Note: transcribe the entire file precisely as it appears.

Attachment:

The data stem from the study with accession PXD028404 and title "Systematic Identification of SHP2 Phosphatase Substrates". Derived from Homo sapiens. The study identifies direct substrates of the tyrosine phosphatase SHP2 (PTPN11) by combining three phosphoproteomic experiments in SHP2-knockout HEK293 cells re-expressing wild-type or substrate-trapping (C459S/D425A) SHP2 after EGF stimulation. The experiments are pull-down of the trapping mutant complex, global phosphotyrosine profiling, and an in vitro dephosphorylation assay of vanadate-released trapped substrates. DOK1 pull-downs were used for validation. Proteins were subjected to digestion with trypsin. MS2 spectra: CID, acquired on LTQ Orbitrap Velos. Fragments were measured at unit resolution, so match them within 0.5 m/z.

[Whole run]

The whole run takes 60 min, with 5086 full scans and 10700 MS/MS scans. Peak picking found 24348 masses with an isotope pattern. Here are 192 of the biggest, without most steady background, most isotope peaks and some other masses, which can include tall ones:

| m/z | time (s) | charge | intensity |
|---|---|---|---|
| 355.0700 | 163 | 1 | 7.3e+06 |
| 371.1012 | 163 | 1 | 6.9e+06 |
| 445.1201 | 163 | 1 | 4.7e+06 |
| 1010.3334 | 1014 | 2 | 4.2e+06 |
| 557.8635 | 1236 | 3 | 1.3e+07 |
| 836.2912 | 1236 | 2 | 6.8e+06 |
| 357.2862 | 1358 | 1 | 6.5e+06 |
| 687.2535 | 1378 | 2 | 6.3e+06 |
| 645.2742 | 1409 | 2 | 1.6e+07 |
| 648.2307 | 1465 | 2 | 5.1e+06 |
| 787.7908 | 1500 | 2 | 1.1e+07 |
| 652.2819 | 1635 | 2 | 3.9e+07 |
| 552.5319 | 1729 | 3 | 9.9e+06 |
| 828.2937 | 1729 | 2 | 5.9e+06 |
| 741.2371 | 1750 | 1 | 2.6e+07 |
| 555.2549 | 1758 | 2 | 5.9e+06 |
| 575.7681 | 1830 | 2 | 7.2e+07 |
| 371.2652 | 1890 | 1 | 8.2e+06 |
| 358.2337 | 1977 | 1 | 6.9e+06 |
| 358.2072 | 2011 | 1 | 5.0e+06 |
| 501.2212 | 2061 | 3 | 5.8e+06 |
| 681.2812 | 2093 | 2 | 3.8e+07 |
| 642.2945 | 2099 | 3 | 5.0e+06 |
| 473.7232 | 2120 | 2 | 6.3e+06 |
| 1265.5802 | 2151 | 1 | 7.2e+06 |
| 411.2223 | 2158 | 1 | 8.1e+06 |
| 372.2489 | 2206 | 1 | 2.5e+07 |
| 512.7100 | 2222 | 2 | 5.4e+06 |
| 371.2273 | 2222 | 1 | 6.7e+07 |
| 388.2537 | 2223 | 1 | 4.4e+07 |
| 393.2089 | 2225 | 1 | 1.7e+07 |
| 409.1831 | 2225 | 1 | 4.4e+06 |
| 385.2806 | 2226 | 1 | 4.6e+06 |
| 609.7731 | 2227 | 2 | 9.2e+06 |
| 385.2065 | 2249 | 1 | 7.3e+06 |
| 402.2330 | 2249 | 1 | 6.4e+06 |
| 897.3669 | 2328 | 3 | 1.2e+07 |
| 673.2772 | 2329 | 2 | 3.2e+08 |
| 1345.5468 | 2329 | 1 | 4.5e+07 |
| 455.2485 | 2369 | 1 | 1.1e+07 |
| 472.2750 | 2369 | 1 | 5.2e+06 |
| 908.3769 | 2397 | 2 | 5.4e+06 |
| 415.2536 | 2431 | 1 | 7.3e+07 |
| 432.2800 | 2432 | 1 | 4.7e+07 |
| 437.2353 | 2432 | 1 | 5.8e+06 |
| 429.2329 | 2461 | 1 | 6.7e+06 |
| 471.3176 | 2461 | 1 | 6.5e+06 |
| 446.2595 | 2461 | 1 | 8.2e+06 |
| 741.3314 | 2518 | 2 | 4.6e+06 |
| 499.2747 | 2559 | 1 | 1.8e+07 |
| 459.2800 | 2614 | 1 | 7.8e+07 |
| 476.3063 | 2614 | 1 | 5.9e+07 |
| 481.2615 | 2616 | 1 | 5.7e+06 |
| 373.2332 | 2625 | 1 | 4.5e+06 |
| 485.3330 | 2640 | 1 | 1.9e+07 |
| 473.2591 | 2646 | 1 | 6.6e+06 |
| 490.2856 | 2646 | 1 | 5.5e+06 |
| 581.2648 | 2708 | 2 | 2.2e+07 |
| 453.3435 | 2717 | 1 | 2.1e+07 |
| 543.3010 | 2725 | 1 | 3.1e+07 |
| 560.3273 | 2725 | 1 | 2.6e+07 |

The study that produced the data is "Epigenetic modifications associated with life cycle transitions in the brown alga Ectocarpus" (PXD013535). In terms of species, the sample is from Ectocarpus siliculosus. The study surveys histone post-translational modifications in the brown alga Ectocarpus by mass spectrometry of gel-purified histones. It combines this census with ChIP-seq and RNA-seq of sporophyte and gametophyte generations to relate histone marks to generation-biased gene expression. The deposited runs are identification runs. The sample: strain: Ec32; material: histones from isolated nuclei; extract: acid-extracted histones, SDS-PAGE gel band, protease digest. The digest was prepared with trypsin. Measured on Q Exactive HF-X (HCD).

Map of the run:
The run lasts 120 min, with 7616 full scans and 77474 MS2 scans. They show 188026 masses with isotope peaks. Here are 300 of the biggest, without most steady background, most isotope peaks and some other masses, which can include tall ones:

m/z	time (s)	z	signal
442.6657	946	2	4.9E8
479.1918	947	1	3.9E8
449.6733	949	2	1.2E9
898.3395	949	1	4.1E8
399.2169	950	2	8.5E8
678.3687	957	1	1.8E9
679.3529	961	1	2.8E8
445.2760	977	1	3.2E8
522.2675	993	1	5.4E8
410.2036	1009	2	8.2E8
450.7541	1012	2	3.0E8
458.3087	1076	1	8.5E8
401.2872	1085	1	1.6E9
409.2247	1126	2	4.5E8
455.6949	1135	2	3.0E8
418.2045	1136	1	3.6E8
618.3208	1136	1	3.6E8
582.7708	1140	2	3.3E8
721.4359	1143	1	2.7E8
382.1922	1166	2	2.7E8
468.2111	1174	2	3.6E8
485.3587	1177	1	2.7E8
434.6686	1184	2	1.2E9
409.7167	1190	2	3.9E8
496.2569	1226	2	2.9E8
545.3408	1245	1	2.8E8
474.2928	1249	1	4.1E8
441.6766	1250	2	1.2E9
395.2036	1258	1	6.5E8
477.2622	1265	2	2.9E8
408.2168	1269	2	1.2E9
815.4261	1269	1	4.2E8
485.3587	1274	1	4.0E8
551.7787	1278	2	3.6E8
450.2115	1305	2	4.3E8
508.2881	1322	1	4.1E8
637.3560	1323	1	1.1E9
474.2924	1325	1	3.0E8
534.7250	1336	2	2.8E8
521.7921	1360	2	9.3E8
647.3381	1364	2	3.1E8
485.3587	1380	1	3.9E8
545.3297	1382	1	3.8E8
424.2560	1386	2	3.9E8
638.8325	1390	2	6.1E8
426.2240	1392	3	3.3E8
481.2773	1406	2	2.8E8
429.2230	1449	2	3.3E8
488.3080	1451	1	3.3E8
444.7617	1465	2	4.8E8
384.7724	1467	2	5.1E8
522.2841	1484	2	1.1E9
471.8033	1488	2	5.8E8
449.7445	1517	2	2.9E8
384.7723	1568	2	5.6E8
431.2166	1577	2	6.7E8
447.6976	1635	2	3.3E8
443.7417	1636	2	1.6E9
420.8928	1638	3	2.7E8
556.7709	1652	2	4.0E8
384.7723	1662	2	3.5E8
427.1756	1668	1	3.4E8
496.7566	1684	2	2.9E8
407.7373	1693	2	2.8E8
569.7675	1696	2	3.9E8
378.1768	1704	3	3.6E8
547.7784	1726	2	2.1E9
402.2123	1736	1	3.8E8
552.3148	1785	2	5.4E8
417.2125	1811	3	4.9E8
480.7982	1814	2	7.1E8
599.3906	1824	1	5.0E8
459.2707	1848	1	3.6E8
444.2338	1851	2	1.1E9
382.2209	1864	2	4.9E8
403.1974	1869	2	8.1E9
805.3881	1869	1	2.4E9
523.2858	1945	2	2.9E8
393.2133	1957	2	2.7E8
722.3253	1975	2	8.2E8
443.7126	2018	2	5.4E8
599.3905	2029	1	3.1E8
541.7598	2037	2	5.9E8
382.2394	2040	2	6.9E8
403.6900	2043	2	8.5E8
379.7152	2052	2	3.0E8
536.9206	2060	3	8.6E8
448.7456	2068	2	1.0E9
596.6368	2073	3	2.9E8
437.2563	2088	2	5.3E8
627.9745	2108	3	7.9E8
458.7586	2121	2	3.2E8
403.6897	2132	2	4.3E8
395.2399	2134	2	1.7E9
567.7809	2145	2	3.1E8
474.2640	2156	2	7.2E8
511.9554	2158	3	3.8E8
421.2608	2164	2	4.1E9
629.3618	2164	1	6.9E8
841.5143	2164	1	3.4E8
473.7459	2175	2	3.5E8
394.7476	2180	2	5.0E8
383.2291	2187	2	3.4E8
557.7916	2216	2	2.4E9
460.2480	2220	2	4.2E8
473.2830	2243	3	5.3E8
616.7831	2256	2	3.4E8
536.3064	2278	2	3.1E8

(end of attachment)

The data stem from the study with accession PXD028404 and title "Systematic Identification of SHP2 Phosphatase Substrates". Derived from Homo sapiens. The study identifies direct substrates of the tyrosine phosphatase SHP2 (PTPN11) by combining three phosphoproteomic experiments in SHP2-knockout HEK293 cells re-expressing wild-type or substrate-trapping (C459S/D425A) SHP2 after EGF stimulation. The experiments are pull-down of the trapping mutant complex, global phosphotyrosine profiling, and an in vitro dephosphorylation assay of vanadate-released trapped substrates. DOK1 pull-downs were used for validation. Proteins were subjected to digestion with trypsin. MS2 spectra: CID, acquired on LTQ Orbitrap Velos. Fragments were measured at unit resolution, so match them within 0.5 m/z.

[Whole run]

The whole run takes 60 min, with 5086 full scans and 10700 MS/MS scans. Peak picking found 24348 masses with an isotope pattern. Here are 192 of the biggest, without most steady background, most isotope peaks and some other masses, which can include tall ones:

| m/z | time (s) | charge | intensity |
|---|---|---|---|
| 355.0700 | 163 | 1 | 7.3e+06 |
| 371.1012 | 163 | 1 | 6.9e+06 |
| 445.1201 | 163 | 1 | 4.7e+06 |
| 1010.3334 | 1014 | 2 | 4.2e+06 |
| 557.8635 | 1236 | 3 | 1.3e+07 |
| 836.2912 | 1236 | 2 | 6.8e+06 |
| 357.2862 | 1358 | 1 | 6.5e+06 |
| 687.2535 | 1378 | 2 | 6.3e+06 |
| 645.2742 | 1409 | 2 | 1.6e+07 |
| 648.2307 | 1465 | 2 | 5.1e+06 |
| 787.7908 | 1500 | 2 | 1.1e+07 |
| 652.2819 | 1635 | 2 | 3.9e+07 |
| 552.5319 | 1729 | 3 | 9.9e+06 |
| 828.2937 | 1729 | 2 | 5.9e+06 |
| 741.2371 | 1750 | 1 | 2.6e+07 |
| 555.2549 | 1758 | 2 | 5.9e+06 |
| 575.7681 | 1830 | 2 | 7.2e+07 |
| 371.2652 | 1890 | 1 | 8.2e+06 |
| 358.2337 | 1977 | 1 | 6.9e+06 |
| 358.2072 | 2011 | 1 | 5.0e+06 |
| 501.2212 | 2061 | 3 | 5.8e+06 |
| 681.2812 | 2093 | 2 | 3.8e+07 |
| 642.2945 | 2099 | 3 | 5.0e+06 |
| 473.7232 | 2120 | 2 | 6.3e+06 |
| 1265.5802 | 2151 | 1 | 7.2e+06 |
| 411.2223 | 2158 | 1 | 8.1e+06 |
| 372.2489 | 2206 | 1 | 2.5e+07 |
| 512.7100 | 2222 | 2 | 5.4e+06 |
| 371.2273 | 2222 | 1 | 6.7e+07 |
| 388.2537 | 2223 | 1 | 4.4e+07 |
| 393.2089 | 2225 | 1 | 1.7e+07 |
| 409.1831 | 2225 | 1 | 4.4e+06 |
| 385.2806 | 2226 | 1 | 4.6e+06 |
| 609.7731 | 2227 | 2 | 9.2e+06 |
| 385.2065 | 2249 | 1 | 7.3e+06 |
| 402.2330 | 2249 | 1 | 6.4e+06 |
| 897.3669 | 2328 | 3 | 1.2e+07 |
| 673.2772 | 2329 | 2 | 3.2e+08 |
| 1345.5468 | 2329 | 1 | 4.5e+07 |
| 455.2485 | 2369 | 1 | 1.1e+07 |
| 472.2750 | 2369 | 1 | 5.2e+06 |
| 908.3769 | 2397 | 2 | 5.4e+06 |
| 415.2536 | 2431 | 1 | 7.3e+07 |
| 432.2800 | 2432 | 1 | 4.7e+07 |
| 437.2353 | 2432 | 1 | 5.8e+06 |
| 429.2329 | 2461 | 1 | 6.7e+06 |
| 471.3176 | 2461 | 1 | 6.5e+06 |
| 446.2595 | 2461 | 1 | 8.2e+06 |
| 741.3314 | 2518 | 2 | 4.6e+06 |
| 499.2747 | 2559 | 1 | 1.8e+07 |
| 459.2800 | 2614 | 1 | 7.8e+07 |
| 476.3063 | 2614 | 1 | 5.9e+07 |
| 481.2615 | 2616 | 1 | 5.7e+06 |
| 373.2332 | 2625 | 1 | 4.5e+06 |
| 485.3330 | 2640 | 1 | 1.9e+07 |
| 473.2591 | 2646 | 1 | 6.6e+06 |
| 490.2856 | 2646 | 1 | 5.5e+06 |
| 581.2648 | 2708 | 2 | 2.2e+07 |
| 453.3435 | 2717 | 1 | 2.1e+07 |
| 543.3010 | 2725 | 1 | 3.1e+07 |
| 560.3273 | 2725 | 1 | 2.6e+07 |

The study that produced the data is "Epigenetic modifications associated with life cycle transitions in the brown alga Ectocarpus" (PXD013535). In terms of species, the sample is from Ectocarpus siliculosus. The study surveys histone post-translational modifications in the brown alga Ectocarpus by mass spectrometry of gel-purified histones. It combines this census with ChIP-seq and RNA-seq of sporophyte and gametophyte generations to relate histone marks to generation-biased gene expression. The deposited runs are identification runs. The sample: strain: Ec32; material: histones from isolated nuclei; extract: acid-extracted histones, SDS-PAGE gel band, protease digest. The digest was prepared with trypsin. Measured on Q Exactive HF-X (HCD).

Map of the run:
The run lasts 120 min, with 7616 full scans and 77474 MS2 scans. They show 188026 masses with isotope peaks. Here are 300 of the biggest, without most steady background, most isotope peaks and some other masses, which can include tall ones:

m/z	time (s)	z	signal
442.6657	946	2	4.9E8
479.1918	947	1	3.9E8
449.6733	949	2	1.2E9
898.3395	949	1	4.1E8
399.2169	950	2	8.5E8
678.3687	957	1	1.8E9
679.3529	961	1	2.8E8
445.2760	977	1	3.2E8
522.2675	993	1	5.4E8
410.2036	1009	2	8.2E8
450.7541	1012	2	3.0E8
458.3087	1076	1	8.5E8
401.2872	1085	1	1.6E9
409.2247	1126	2	4.5E8
455.6949	1135	2	3.0E8
418.2045	1136	1	3.6E8
618.3208	1136	1	3.6E8
582.7708	1140	2	3.3E8
721.4359	1143	1	2.7E8
382.1922	1166	2	2.7E8
468.2111	1174	2	3.6E8
485.3587	1177	1	2.7E8
434.6686	1184	2	1.2E9
409.7167	1190	2	3.9E8
496.2569	1226	2	2.9E8
545.3408	1245	1	2.8E8
474.2928	1249	1	4.1E8
441.6766	1250	2	1.2E9
395.2036	1258	1	6.5E8
477.2622	1265	2	2.9E8
408.2168	1269	2	1.2E9
815.4261	1269	1	4.2E8
485.3587	1274	1	4.0E8
551.7787	1278	2	3.6E8
450.2115	1305	2	4.3E8
508.2881	1322	1	4.1E8
637.3560	1323	1	1.1E9
474.2924	1325	1	3.0E8
534.7250	1336	2	2.8E8
521.7921	1360	2	9.3E8
647.3381	1364	2	3.1E8
485.3587	1380	1	3.9E8
545.3297	1382	1	3.8E8
424.2560	1386	2	3.9E8
638.8325	1390	2	6.1E8
426.2240	1392	3	3.3E8
481.2773	1406	2	2.8E8
429.2230	1449	2	3.3E8
488.3080	1451	1	3.3E8
444.7617	1465	2	4.8E8
384.7724	1467	2	5.1E8
522.2841	1484	2	1.1E9
471.8033	1488	2	5.8E8
449.7445	1517	2	2.9E8
384.7723	1568	2	5.6E8
431.2166	1577	2	6.7E8
447.6976	1635	2	3.3E8
443.7417	1636	2	1.6E9
420.8928	1638	3	2.7E8
556.7709	1652	2	4.0E8
384.7723	1662	2	3.5E8
427.1756	1668	1	3.4E8
496.7566	1684	2	2.9E8
407.7373	1693	2	2.8E8
569.7675	1696	2	3.9E8
378.1768	1704	3	3.6E8
547.7784	1726	2	2.1E9
402.2123	1736	1	3.8E8
552.3148	1785	2	5.4E8
417.2125	1811	3	4.9E8
480.7982	1814	2	7.1E8
599.3906	1824	1	5.0E8
459.2707	1848	1	3.6E8
444.2338	1851	2	1.1E9
382.2209	1864	2	4.9E8
403.1974	1869	2	8.1E9
805.3881	1869	1	2.4E9
523.2858	1945	2	2.9E8
393.2133	1957	2	2.7E8
722.3253	1975	2	8.2E8
443.7126	2018	2	5.4E8
599.3905	2029	1	3.1E8
541.7598	2037	2	5.9E8
382.2394	2040	2	6.9E8
403.6900	2043	2	8.5E8
379.7152	2052	2	3.0E8
536.9206	2060	3	8.6E8
448.7456	2068	2	1.0E9
596.6368	2073	3	2.9E8
437.2563	2088	2	5.3E8
627.9745	2108	3	7.9E8
458.7586	2121	2	3.2E8
403.6897	2132	2	4.3E8
395.2399	2134	2	1.7E9
567.7809	2145	2	3.1E8
474.2640	2156	2	7.2E8
511.9554	2158	3	3.8E8
421.2608	2164	2	4.1E9
629.3618	2164	1	6.9E8
841.5143	2164	1	3.4E8
473.7459	2175	2	3.5E8
394.7476	2180	2	5.0E8
383.2291	2187	2	3.4E8
557.7916	2216	2	2.4E9
460.2480	2220	2	4.2E8
473.2830	2243	3	5.3E8
616.7831	2256	2	3.4E8
536.3064	2278	2	3.1E8